Meet Spring 2017 Graduate James Farmer
From a difficult family life and a challenging high school experience to success in the School of Physics, James T. Farmer proves academic success is possible if one is determined.
James T. Farmer survived an unstable home life to succeed at Georgia Tech.
From a difficult family life and erratic performance in high school, to a B.S. in Physics from Georgia Tech, James T. Farmer proves that academic success is possible despite huge odds. His academic career at Georgia Tech is a testament to his determination.
An unstable home life resulted in attending five high schools; a tour in the Navy was a means of escape. But Farmer’s hard work resulted in not only enrolling in Tech, but succeeding in the School of Physics. Now he hopes to add more chapters to his success story as a doctoral student.
What attracted you to Georgia Tech?
I was initially interested in aerospace engineering. As such, I was attracted to Georgia Tech for the rigor and reputation of the engineering school.
How would you describe your life before enrolling in Georgia Tech?
I was in the Navy before college. I joined because I didn't have a lot of options when I graduated from high school. I was working full time while attending Middle Georgia State University. I had enrolled there with the intention of transferring to Georgia Tech for aerospace engineering.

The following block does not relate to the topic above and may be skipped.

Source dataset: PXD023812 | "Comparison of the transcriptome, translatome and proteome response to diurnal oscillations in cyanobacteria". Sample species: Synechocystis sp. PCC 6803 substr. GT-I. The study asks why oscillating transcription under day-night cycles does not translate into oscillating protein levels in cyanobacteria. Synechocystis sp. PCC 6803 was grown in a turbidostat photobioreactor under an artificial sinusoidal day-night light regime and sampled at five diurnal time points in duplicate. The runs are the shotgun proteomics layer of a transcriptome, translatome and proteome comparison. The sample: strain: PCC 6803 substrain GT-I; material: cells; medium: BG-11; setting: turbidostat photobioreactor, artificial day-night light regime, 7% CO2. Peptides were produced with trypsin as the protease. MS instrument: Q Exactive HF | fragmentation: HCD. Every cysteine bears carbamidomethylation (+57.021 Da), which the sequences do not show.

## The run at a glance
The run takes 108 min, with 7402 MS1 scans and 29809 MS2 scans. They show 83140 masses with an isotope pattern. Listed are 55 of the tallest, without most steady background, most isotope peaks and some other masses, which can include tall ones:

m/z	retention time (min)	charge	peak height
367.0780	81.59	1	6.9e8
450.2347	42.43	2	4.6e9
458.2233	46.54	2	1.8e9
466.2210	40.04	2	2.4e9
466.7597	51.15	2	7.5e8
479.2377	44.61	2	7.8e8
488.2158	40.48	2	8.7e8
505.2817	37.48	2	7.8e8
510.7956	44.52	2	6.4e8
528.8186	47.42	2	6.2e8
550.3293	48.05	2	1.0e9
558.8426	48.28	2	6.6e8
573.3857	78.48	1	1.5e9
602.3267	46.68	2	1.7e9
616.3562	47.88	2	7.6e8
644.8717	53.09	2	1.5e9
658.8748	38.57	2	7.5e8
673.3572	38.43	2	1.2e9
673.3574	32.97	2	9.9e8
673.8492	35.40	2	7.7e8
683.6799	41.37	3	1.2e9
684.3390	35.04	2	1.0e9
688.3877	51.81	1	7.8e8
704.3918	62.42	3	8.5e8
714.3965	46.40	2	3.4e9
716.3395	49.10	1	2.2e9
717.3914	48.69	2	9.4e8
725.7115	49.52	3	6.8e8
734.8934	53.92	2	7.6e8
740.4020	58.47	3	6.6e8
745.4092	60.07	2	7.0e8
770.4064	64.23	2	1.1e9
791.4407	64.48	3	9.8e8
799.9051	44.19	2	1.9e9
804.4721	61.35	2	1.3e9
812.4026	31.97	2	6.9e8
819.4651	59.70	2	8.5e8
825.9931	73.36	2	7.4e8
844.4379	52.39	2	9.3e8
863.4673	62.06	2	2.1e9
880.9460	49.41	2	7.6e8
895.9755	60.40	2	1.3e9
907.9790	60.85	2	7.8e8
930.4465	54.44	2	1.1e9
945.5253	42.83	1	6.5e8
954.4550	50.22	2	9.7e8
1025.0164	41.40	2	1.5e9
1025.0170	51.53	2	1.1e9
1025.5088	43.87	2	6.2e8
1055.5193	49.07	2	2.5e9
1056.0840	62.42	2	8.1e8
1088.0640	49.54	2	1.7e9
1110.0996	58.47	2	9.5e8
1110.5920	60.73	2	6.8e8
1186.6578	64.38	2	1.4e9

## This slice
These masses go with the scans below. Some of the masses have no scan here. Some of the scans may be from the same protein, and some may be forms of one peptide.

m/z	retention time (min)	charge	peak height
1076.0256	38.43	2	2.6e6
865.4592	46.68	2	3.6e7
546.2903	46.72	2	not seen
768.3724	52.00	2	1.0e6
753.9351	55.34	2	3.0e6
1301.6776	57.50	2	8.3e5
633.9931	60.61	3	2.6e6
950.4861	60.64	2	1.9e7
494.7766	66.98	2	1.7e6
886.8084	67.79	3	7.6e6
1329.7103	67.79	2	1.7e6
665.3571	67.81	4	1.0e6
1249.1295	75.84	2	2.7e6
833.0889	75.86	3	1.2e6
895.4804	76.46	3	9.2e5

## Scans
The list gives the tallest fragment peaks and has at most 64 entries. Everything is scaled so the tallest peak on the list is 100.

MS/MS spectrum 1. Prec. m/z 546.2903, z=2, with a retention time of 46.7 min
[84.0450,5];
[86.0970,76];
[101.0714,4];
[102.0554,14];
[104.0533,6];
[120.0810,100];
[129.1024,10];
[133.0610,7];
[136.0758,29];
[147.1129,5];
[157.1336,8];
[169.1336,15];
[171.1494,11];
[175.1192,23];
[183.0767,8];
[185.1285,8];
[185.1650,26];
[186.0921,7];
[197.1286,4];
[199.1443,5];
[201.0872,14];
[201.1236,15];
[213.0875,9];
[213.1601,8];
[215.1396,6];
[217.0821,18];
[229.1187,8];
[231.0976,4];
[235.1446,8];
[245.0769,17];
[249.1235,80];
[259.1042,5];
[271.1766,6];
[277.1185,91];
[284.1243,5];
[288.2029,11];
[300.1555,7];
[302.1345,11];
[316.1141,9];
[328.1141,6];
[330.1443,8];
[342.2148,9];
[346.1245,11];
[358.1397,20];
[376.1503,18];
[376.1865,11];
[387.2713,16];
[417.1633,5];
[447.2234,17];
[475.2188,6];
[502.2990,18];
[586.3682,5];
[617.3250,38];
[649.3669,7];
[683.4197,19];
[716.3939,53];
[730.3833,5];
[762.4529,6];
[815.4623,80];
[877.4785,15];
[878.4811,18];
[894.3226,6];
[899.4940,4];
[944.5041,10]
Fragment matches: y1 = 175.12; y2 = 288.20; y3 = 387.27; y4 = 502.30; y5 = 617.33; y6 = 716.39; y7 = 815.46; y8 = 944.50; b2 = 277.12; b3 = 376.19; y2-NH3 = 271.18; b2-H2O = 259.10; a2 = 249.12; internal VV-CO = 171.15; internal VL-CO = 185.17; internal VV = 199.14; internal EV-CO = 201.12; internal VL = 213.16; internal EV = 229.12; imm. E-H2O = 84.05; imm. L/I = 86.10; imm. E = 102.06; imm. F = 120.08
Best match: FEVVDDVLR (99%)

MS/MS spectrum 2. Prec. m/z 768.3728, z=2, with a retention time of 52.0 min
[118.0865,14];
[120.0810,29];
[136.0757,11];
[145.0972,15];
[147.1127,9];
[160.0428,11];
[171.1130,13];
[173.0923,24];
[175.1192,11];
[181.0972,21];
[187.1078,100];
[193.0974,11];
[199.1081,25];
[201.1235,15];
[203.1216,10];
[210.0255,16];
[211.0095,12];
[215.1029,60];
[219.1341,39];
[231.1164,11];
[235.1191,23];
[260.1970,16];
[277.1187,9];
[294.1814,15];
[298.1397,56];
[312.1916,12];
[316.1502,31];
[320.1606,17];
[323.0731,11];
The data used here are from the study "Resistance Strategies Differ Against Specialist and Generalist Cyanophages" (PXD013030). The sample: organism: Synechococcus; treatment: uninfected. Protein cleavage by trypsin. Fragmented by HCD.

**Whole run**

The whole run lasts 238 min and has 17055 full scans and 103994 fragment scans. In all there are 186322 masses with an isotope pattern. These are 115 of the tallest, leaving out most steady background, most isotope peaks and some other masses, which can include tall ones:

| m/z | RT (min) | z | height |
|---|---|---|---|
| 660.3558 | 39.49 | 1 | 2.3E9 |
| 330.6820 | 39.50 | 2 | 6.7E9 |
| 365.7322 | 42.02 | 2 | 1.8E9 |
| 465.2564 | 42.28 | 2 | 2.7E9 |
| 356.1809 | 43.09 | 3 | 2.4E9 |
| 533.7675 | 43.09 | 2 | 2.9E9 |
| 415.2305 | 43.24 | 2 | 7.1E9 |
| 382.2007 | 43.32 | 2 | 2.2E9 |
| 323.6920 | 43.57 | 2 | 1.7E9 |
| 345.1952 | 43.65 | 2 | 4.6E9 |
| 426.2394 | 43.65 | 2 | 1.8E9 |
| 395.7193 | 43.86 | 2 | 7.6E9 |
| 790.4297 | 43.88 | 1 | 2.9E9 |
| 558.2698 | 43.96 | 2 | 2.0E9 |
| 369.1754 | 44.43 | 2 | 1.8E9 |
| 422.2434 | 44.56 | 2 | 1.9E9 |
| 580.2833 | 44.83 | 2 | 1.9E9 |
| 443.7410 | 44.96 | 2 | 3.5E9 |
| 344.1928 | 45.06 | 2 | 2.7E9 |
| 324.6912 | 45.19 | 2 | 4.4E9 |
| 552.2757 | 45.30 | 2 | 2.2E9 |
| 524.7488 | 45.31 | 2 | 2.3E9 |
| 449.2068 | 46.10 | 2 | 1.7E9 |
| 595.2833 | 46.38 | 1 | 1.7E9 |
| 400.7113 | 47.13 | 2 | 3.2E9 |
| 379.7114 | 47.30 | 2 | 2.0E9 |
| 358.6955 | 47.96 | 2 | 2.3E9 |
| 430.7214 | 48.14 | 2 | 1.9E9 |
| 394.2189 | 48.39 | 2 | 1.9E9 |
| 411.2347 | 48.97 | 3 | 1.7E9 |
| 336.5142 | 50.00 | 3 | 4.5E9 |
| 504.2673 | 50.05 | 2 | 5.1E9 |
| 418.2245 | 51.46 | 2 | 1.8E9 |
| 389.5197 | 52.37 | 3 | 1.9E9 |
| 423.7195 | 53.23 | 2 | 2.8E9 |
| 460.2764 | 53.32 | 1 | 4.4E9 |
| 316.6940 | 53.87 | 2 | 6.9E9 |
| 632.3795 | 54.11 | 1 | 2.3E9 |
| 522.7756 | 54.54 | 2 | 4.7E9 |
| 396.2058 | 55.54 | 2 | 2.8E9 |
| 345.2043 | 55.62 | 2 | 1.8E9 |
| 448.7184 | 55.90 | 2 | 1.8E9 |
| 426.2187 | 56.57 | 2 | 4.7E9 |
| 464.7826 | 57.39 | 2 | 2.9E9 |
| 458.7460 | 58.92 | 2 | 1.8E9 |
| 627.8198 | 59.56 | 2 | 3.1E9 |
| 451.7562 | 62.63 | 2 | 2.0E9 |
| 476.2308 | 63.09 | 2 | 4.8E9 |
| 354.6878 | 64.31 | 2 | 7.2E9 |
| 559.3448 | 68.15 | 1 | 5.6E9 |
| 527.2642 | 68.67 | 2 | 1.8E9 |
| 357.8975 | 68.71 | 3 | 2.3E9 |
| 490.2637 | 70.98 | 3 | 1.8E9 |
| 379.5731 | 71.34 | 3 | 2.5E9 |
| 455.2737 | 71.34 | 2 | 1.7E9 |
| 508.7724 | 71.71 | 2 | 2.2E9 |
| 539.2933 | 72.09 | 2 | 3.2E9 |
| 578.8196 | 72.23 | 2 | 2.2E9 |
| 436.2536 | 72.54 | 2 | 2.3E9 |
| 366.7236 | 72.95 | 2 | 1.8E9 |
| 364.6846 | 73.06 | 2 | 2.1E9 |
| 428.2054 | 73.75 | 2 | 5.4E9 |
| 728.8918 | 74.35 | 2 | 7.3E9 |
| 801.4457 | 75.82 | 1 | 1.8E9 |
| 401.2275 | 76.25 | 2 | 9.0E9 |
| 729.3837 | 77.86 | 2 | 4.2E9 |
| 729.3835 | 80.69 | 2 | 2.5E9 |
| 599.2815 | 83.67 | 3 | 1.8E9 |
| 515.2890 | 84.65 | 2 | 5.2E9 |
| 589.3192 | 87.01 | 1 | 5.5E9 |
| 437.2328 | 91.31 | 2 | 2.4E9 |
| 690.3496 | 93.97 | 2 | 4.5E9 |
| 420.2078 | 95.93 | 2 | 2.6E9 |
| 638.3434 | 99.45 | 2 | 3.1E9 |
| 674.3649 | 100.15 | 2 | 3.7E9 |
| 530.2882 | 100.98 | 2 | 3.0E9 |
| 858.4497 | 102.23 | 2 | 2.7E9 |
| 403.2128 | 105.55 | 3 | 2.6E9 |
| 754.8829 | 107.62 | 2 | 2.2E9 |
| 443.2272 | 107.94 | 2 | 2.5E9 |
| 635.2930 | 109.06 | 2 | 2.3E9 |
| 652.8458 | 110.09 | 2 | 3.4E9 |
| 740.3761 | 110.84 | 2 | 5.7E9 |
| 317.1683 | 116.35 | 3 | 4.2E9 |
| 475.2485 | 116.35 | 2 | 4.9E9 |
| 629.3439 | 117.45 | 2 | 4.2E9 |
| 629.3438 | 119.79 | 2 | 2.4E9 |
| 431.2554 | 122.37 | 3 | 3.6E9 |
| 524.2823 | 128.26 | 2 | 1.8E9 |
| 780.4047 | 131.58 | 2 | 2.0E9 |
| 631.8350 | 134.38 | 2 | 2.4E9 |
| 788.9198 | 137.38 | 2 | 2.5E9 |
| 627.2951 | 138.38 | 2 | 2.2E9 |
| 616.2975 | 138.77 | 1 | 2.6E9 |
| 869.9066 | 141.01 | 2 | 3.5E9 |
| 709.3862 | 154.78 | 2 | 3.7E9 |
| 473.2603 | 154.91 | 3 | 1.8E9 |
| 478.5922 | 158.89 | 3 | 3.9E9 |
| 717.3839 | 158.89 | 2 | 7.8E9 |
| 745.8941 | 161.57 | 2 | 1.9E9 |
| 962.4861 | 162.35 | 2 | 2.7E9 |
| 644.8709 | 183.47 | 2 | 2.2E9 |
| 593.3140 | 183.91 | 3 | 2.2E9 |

What is the most important thing you learned while at Georgia Tech?
I learned the difference between a student and a scholar. I've learned how to use the resources available to me to teach myself outside of the classroom.
What surprised or disappointed you the most about Georgia Tech?
I’ve had no real surprises and no real disappointments.
Which professor(s) or class(es) made a big impact on you?
Associate Professor Flavio Fenton as had a big impact on my development. He has been my research advisor since I started at Georgia Tech and has pushed me to go after many opportunities I would not have even known about without him.
What is your most vivid memory of Georgia Tech?
My most vivid memory involves staying up all night in the Howey Library to work out homework assignments. I also enjoyed the Washington, D.C., trip with the Society of Physics Students.
If you participated in experiential learning activities, what was the most valuable outcome of your experience?
I’ve had great undergraduate research experiences thanks to Dr. Fenton, and I’ve had the opportunity to present my work at conferences.
On the basis of your experience, what advice would you give to incoming freshmen at Georgia Tech?
Work hard, study relentlessly, but never pass up an opportunity to relieve some stress.
What feedback would you give to Georgia Tech to improve the campus experience for future students?
I would ask them to increase funding for undergraduate research programs. I’ve learned more about how to be successful in my future career by doing research than I could possibly learn in a classroom.
Where are you headed after graduation?
I’ll be enrolling in a physics Ph.D. program. I’ve been accepted to a few schools but haven’t yet chosen which one I'll attend.